If you’re charged with a crime, the Sixth Amendment to the Constitution ensures that you have a lawyer, even if you cannot afford one. If you’re taken to housing court by your landlord, as a tenant, you’re on your own. Today, community leaders, homeless policy experts, council members, and other tenants, called for the City Council to pass a bill that would give low-income New Yorkers a right to counsel in housing court.
The “Right to Counsel” bill, Intro 214, introduced in 2014 by council members Mark Levine and Vanessa Gibson, would provide free legal representation to low-income tenants and homeowners who earn up to 200 percent of the federal poverty level — households with families of four in New York City earning less than $44,000 a year — and facing legal proceedings in housing court.
Randy Dillard, a resident of the Bronx, can’t forget the confusion and crippling depression he encountered when he faced eviction in Bronx Housing Court five years ago.
“It was a nightmare,” Dillard testified at today’s council hearing. The single parent of five was unemployed because of a health condition, and on low-income rental assistance. After a stint in the hospital, he came home to find out he had been served with eviction papers.
“The fear of going to a shelter frightened [my daughter] as well as it did me,” he says. It didn’t help that he had no idea what his legal rights were or how to navigate the court system. If he hadn’t been able to secure a lawyer through Community Action for Safe Apartments, a tenants’ group in the Bronx, Dillard said he would’ve lost the fight to keep his home.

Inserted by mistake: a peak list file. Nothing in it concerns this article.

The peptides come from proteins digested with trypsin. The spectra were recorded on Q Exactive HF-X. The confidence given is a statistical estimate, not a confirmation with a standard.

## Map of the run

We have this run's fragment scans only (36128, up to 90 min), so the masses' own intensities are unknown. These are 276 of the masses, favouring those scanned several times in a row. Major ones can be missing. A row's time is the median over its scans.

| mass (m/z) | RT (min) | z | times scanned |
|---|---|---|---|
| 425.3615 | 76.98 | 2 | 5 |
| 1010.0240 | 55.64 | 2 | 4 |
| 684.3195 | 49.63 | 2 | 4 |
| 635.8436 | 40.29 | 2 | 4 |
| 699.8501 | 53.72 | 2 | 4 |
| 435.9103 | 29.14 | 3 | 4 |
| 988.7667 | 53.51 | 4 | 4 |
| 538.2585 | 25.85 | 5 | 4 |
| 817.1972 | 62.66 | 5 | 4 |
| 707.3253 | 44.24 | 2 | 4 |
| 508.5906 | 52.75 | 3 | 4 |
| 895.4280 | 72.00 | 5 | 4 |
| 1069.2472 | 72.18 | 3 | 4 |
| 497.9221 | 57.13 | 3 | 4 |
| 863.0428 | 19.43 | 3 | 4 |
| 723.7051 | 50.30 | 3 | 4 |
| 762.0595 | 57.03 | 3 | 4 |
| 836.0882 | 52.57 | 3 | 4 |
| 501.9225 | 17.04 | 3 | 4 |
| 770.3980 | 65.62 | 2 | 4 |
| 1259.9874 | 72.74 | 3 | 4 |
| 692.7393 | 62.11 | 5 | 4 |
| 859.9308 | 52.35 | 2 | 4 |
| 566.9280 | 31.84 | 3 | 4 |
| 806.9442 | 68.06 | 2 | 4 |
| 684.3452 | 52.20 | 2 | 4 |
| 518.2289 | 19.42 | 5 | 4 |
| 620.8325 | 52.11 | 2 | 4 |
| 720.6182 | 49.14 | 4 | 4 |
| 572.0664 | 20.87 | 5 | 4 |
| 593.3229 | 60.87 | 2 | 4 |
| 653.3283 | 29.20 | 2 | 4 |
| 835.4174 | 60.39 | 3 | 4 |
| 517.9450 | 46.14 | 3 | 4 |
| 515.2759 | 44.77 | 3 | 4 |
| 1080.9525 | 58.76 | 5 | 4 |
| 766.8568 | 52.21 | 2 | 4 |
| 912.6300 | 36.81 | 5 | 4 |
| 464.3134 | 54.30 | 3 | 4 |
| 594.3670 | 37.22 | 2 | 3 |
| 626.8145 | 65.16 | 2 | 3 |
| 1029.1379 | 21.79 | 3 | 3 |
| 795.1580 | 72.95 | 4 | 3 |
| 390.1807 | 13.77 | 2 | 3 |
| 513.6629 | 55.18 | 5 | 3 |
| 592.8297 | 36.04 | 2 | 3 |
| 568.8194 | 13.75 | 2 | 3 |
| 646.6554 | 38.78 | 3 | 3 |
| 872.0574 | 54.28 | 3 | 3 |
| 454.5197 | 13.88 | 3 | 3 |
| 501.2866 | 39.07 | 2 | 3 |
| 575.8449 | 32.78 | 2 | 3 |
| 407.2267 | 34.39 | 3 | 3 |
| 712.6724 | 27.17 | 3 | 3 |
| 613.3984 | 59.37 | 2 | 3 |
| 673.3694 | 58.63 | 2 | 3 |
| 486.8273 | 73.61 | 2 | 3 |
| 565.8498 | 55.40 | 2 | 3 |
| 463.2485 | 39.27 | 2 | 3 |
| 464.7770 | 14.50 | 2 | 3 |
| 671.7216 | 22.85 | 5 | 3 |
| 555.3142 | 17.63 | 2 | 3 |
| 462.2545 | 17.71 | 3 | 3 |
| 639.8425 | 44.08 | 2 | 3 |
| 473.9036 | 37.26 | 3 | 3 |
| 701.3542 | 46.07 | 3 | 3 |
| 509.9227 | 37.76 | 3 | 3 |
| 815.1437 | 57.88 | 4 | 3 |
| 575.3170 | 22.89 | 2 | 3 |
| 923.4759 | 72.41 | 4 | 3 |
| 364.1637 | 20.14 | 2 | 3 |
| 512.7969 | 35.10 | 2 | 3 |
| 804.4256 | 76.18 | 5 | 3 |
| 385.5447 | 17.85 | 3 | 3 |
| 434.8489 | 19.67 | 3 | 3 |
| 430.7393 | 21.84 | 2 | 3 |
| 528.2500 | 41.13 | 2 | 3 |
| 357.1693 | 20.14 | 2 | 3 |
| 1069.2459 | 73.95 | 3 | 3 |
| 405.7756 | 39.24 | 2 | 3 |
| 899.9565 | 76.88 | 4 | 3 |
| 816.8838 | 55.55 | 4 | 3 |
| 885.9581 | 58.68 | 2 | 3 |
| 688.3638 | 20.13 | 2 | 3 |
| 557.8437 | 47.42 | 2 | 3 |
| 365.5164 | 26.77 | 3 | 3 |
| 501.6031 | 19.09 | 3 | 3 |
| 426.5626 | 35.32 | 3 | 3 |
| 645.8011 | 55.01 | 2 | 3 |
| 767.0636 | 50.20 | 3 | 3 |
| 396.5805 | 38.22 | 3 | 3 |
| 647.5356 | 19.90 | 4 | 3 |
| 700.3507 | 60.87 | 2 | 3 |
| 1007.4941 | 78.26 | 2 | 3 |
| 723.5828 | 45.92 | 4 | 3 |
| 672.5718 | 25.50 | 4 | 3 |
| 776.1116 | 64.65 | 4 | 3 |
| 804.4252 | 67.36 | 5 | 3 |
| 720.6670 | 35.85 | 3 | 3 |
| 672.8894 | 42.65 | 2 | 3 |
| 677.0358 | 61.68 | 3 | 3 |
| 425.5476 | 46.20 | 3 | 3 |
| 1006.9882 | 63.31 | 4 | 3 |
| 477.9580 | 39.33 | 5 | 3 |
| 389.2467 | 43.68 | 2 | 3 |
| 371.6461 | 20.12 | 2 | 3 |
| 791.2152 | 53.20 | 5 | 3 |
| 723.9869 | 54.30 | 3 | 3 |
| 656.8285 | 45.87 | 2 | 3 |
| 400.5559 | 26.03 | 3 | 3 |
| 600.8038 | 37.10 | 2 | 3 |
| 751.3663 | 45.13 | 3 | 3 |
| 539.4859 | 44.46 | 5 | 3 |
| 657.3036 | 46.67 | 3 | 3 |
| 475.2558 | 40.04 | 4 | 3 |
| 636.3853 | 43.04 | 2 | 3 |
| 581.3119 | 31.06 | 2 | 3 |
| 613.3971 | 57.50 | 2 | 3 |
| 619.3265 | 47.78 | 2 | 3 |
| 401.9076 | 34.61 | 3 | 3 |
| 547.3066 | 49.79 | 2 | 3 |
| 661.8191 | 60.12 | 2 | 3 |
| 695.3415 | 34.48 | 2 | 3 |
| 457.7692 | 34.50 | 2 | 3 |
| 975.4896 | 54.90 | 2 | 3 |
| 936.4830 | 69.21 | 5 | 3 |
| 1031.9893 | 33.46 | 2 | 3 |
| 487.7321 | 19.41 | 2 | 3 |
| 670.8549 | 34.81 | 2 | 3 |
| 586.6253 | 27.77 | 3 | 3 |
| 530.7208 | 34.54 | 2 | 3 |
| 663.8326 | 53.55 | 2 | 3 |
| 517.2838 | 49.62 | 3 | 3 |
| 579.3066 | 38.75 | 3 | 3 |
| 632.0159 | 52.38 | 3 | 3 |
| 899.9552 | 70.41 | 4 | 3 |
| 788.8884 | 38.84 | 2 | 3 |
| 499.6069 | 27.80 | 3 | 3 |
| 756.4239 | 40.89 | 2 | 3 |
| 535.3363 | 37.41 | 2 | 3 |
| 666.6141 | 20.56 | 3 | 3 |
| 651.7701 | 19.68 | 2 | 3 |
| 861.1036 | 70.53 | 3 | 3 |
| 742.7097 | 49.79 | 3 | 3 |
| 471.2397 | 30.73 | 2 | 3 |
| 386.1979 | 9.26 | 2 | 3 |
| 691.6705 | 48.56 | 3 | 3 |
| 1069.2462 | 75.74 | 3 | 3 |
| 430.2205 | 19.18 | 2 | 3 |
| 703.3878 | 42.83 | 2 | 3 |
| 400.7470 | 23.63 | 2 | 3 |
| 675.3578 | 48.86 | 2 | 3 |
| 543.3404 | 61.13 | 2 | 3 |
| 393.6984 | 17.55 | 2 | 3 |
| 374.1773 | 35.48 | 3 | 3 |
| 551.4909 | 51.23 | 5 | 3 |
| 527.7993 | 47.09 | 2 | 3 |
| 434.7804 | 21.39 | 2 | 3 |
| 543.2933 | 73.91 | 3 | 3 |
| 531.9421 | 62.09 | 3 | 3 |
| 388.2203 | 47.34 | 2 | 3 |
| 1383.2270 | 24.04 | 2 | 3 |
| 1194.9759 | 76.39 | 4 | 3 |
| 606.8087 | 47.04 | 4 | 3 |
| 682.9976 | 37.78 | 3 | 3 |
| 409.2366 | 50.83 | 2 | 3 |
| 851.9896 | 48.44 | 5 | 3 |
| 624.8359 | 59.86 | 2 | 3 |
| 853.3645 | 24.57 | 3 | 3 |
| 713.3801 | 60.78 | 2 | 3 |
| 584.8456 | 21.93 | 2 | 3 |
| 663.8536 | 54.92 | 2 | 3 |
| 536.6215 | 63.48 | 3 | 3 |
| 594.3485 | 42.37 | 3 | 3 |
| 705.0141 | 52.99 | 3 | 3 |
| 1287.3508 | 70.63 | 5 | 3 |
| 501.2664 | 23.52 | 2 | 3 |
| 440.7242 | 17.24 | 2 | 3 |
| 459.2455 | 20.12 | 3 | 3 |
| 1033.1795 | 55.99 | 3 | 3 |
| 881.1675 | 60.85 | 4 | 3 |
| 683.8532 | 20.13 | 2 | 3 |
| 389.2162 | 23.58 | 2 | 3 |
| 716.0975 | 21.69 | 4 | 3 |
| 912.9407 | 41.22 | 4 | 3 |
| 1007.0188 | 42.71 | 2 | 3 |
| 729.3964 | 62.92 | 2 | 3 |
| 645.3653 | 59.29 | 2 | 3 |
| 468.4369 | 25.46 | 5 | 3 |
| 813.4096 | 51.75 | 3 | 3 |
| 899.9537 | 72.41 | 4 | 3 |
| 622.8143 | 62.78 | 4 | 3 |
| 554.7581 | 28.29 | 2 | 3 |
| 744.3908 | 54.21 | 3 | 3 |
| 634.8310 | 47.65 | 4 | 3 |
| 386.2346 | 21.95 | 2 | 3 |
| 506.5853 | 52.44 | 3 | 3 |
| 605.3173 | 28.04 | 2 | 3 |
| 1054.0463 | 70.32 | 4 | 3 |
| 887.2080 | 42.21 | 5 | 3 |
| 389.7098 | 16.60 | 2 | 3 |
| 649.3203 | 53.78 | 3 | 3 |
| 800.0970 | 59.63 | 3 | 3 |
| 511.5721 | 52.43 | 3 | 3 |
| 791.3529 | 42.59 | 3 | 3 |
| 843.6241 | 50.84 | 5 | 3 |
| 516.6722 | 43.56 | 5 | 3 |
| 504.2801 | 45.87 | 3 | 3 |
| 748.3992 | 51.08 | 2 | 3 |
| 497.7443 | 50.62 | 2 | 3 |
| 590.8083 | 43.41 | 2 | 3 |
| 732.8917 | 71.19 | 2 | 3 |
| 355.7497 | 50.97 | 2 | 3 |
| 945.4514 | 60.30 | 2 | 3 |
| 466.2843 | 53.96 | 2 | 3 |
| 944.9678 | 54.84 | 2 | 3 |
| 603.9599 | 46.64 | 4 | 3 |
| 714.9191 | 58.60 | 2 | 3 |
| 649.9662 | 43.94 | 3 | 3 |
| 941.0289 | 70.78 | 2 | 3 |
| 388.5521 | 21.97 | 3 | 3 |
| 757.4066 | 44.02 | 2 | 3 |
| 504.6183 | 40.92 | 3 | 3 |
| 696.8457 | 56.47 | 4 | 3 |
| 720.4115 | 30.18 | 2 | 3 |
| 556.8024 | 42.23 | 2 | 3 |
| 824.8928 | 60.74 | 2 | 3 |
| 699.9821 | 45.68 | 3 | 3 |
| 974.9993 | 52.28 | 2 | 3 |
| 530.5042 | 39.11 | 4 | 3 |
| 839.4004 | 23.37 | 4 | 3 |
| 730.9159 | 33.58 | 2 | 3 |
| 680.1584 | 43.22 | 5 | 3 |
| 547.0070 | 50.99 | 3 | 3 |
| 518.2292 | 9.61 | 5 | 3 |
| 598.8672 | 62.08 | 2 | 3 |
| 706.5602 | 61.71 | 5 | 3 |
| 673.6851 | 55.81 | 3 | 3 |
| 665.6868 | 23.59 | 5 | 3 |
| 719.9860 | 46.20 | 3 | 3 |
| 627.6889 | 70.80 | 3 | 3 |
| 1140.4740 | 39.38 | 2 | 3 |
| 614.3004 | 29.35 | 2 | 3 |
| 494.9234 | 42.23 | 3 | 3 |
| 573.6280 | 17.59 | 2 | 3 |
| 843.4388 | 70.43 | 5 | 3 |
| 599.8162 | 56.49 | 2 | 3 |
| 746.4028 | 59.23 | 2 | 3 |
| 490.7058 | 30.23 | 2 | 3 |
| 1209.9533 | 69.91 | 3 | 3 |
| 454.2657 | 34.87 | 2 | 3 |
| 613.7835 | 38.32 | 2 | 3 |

“My attorney explained everything to me,” he says. With the help of his lawyer, Dillard and his family were able to remain in their apartment.
Though the majority of City Council members support the bill, the hearing addressed the concerns regarding costs surrounding free legal services. But a report released in March 2016, commissioned by the New York City Bar Association, estimates that the city would save over $300 million after factoring in the costs of spending on unsheltered homeless families and replacing affordable housing lost to evictions. In 2015 alone, 21,988 New York City families were evicted from their homes.
The cost of providing legal services would “pay for itself,” said Neil Steinkamp, one of the authors of the case study, especially when the cost of providing counsel is $2,000 to $3,000 per case, very little compared with the collateral consequences of sheltering homeless families at over $40,000 annually per family.
Council member Vanessa Gibson, one of the sponsors of the legislation, noted that 90 percent of tenants appear in housing court without attorneys, yet over 90 percent of landlords do have counsel.
There’s a higher likelihood of success in court with an attorney, particularly for marginalized individuals, when “you walk into court with more gravitas and respect, and most individuals with attorneys are able to stay in their homes,” Gibson says.
Through Mayor Bill de Blasio’s administration, $62 million in funding was put toward legal services for lower-income tenants this fiscal year, and evictions have decreased by more than 24 percent since 2014.
If passed, the bill would make New York City the first municipality nationwide to provide low-income tenants with free legal representation.